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Poetry Review    

 

Blood Must Bear Your Name
By Sue Walker
Amherst Writers & Artists Press, 2002
ISBN: 0-941895-23-8

 

 
 

This five-part collection of poems is a splendid display of Sue Walker's wide-ranging craft.  Through her daring conceits, we hear the voices of the living and the dead, the oppressed and the oppressor, the tormented genius and the determined survivor, the doomed and the redeemed.  In voices that are by turn wise, scathing, witty, playful, and tender, these poems rise like a whirlwind on an "unwritten language of bone."   Always reflective and probing, Walker's poems invite us to enter worlds as visceral, instinctive, wise, and mystical as blood.

In part one, Walker, who was adopted by parents now "dead as Darwin," offers us the first of many windows into her own soul.  Through a series of letters addressed to an imaginary brother, whom she has named Martin, she muses about her blood father.  In spite of all her wonderings and protestations, the bottom line is heartbreaking: "Home is no place where you call father is."  And again, "A family is more than the blood in one's veins."  But there is much more of Sue Walker's world in this series.  Here are two segments from "Where I Am Already Staying" that I like very much: "After surgery, when I awoke,/ the landscape was barren and flat;/ there had been a war,/ and from my belly came cries/ like an animal makes/ lying frightened and wounded/ on its back.  I could smell/ my own blood/ . . . . Now I must learn to dwell/ in this ravaged place/ though fear lines up/ like a moviegoer to see the show./ The feature has already started;/ I don't know how it will end." 

As I see it, the two long poems that make up parts three and five demonstrate how far Walker has progressed in her craft.  Both are brilliantly executed.  In " Hammering Virgins: The Dream of Female Signs in James Dickey's (Un)Broken Hungering," she confronts the well-known poet in direct address, cleverly using his own words against him at many points.  The language alone is wonderful, but she has enhanced the aesthetic power of the poem even more by the way she has used the white space of the page to pace the narration.  Here's a sample from the first page of the poem that sets the tone of this brilliant  apostrophe: "Listen Jim . . . . You can dream and masturbate all you like/ and think Alex Portnoy was driven crazy by it,/ but no phantom woman of the mind/ can equal real hips and hot lips."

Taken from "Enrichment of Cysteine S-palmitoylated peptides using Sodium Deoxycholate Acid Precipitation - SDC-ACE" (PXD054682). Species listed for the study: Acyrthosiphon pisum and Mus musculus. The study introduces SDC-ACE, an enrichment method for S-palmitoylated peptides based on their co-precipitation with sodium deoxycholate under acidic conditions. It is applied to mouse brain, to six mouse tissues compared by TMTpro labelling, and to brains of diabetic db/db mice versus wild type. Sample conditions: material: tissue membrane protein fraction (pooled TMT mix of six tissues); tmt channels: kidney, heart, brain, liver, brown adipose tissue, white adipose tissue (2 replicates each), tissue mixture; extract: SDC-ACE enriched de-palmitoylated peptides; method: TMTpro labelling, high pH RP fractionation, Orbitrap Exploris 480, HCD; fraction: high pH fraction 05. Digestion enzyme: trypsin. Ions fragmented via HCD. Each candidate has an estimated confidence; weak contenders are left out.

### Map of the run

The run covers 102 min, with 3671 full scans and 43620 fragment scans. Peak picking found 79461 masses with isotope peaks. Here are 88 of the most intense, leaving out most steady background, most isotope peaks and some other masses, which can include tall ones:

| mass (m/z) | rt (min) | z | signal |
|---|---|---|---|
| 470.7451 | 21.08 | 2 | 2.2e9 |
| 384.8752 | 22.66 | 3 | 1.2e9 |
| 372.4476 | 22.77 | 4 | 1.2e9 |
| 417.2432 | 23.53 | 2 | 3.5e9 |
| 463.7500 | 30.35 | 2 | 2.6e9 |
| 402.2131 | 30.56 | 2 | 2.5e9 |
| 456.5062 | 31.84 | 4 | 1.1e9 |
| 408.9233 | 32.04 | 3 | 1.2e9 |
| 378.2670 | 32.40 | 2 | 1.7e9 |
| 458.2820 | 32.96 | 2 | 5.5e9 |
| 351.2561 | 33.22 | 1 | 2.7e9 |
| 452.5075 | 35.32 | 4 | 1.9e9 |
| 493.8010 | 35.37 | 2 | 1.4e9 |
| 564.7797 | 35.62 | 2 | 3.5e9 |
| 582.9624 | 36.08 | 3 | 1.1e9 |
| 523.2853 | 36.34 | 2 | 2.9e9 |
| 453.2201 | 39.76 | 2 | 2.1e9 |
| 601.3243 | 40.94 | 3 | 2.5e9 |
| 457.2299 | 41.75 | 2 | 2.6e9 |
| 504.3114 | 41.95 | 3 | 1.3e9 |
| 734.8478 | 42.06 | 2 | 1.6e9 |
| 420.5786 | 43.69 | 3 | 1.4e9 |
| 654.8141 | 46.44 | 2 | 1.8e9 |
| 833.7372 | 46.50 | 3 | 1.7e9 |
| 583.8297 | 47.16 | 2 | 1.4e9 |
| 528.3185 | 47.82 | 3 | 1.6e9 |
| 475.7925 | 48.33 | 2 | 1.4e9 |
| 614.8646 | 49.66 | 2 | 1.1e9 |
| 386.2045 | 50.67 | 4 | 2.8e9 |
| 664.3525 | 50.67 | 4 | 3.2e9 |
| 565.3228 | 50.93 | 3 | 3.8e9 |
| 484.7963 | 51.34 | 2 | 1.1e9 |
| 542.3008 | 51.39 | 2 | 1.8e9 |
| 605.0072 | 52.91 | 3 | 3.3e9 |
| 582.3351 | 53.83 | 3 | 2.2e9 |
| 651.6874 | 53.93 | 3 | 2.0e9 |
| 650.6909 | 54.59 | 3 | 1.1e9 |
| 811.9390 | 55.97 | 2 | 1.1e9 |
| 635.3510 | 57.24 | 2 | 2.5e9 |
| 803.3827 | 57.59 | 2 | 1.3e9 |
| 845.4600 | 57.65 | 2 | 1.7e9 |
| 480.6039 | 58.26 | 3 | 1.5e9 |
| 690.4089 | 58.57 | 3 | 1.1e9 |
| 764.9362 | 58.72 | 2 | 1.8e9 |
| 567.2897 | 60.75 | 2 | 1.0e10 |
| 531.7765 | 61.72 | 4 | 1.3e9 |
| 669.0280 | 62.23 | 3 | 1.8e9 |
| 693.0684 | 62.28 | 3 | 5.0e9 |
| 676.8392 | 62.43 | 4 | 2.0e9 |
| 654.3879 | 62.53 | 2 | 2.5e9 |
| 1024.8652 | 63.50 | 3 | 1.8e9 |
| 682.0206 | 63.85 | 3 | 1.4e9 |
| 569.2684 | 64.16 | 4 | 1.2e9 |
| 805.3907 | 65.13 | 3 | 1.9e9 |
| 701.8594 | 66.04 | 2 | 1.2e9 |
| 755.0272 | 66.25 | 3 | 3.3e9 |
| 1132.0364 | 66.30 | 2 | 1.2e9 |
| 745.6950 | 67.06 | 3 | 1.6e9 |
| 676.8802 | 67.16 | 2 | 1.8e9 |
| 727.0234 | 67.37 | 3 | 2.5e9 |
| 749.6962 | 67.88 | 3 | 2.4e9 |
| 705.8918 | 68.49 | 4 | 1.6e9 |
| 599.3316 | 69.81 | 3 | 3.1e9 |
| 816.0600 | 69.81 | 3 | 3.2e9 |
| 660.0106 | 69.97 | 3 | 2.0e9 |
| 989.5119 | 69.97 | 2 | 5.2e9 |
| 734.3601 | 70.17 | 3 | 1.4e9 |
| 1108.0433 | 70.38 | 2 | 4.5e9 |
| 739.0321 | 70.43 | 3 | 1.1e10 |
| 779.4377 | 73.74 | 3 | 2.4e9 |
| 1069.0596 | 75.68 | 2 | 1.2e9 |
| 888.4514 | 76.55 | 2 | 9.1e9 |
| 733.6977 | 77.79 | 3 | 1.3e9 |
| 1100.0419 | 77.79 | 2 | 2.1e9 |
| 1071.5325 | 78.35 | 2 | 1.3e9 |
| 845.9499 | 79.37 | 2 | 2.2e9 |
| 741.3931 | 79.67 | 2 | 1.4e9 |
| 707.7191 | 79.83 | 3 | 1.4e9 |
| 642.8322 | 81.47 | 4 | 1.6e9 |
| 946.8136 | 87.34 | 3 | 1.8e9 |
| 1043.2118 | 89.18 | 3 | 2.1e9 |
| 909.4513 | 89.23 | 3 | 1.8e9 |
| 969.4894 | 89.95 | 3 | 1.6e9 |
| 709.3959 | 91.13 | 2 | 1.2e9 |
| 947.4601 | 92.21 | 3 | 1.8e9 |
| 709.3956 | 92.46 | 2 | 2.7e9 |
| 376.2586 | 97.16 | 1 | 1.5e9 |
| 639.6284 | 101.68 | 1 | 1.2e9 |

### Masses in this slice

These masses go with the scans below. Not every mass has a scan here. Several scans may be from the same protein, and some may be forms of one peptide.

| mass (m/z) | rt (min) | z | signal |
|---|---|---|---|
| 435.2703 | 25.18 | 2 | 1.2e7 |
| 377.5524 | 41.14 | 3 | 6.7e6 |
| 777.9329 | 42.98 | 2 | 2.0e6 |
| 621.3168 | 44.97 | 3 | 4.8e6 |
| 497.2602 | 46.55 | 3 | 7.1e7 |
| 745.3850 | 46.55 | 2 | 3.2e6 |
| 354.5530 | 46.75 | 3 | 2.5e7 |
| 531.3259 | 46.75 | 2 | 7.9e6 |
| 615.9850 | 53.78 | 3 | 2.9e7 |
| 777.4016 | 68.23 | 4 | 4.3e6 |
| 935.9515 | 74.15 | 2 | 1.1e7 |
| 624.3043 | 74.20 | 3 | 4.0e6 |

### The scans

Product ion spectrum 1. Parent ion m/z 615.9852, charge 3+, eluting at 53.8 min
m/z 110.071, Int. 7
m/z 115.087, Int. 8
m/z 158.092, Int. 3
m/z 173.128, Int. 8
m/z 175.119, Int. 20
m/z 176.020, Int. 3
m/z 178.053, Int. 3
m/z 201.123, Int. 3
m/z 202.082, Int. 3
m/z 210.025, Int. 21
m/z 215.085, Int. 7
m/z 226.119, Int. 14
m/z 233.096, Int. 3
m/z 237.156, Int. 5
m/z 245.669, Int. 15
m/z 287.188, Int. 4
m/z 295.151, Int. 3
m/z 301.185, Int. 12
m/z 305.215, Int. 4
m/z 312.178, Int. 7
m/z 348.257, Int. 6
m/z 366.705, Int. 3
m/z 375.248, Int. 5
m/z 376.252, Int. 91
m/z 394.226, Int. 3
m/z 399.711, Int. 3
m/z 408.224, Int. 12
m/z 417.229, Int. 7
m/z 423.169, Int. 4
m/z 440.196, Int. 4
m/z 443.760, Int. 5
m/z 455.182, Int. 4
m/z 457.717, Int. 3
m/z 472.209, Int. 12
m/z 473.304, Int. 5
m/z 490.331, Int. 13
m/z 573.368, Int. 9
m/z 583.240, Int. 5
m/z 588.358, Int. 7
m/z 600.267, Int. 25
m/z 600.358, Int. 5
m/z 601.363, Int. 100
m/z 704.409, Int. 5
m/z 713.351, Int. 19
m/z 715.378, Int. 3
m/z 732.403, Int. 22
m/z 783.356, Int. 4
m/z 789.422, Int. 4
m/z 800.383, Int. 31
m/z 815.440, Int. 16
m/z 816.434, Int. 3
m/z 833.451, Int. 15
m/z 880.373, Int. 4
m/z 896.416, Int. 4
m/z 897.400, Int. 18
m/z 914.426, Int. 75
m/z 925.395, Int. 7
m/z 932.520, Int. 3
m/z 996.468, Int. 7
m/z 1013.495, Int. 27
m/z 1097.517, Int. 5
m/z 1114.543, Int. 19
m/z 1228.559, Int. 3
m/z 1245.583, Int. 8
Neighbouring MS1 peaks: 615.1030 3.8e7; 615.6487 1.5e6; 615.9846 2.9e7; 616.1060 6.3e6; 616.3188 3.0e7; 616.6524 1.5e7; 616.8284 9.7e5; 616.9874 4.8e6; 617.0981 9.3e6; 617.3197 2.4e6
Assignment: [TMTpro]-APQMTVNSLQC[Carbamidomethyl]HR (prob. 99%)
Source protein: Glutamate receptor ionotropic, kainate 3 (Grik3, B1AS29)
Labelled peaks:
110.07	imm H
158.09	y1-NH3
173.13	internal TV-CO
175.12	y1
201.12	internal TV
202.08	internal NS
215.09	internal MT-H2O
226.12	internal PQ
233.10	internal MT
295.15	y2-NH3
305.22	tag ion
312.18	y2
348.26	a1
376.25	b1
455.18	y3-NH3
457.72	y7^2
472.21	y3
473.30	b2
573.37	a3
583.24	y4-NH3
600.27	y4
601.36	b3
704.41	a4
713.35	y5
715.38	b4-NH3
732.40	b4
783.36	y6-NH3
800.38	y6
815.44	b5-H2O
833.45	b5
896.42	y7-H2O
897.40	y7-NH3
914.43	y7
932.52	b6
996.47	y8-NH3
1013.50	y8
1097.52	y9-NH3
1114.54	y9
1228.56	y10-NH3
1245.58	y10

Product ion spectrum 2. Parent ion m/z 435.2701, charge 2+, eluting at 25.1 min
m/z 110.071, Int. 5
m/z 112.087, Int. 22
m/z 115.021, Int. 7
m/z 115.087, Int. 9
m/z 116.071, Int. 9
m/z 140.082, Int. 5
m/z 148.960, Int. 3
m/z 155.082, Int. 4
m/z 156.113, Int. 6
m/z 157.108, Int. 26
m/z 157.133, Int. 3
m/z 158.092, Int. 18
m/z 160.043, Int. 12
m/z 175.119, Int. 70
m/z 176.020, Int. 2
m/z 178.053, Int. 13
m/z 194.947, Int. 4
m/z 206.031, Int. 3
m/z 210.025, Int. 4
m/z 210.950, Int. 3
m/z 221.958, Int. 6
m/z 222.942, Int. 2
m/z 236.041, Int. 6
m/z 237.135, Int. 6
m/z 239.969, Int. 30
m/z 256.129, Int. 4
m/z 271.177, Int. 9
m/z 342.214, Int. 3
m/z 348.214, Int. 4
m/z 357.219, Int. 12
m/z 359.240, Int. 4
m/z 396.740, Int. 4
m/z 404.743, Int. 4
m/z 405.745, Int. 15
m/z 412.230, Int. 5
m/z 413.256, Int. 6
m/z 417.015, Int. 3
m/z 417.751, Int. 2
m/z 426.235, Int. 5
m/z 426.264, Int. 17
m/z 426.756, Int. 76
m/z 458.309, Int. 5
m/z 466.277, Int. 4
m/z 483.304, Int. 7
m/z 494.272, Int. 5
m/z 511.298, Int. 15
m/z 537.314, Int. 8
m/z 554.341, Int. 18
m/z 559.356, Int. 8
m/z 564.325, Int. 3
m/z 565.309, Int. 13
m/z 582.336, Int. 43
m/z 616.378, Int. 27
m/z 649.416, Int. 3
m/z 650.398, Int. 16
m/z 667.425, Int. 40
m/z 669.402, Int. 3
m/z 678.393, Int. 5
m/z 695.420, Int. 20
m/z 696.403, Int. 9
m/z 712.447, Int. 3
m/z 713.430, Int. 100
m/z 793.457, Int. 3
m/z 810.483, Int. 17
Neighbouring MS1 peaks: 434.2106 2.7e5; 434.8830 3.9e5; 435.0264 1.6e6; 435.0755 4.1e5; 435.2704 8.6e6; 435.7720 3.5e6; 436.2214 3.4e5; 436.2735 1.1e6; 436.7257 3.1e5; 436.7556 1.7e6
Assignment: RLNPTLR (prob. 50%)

The final long poem, "Blood Must Bear Your Name: A Letter to Billy," is a wonderful achievement in lyrical storytelling.  It's perfectly written.  In the voice of a slave hanged in 1855 for the murder of her master, Walker breathes life into an all-but-forgotten story that the reader will never forget. 

Needless to say, I love this book, and although I've never met the author, I came away from these poems feeling like I've know her for years. 

Sue Walker lives with her husband, Ron, in Mobile, Alabama, where she is professor of English and chair of the English Department at the University of South Alabama.  She has won awards for her poetry and her fiction.  She is also honored by a host of writers and readers for her tireless promotion and publication of creative writing of others.  Walker is the publisher of Negative Capability Press. 

Frederick W. Bassett
Southern Scribe Reviews

 

Frederick W. Bassett has a Ph.D. in Biblical literature from Emory University and has arranged and edited two collection of Biblical poetry both published by Paraclete Press -- Awake My Heart: Psalms for Life and Love: The Song of Songs.

2002 Southern Scribe Reviews, All Rights Reserved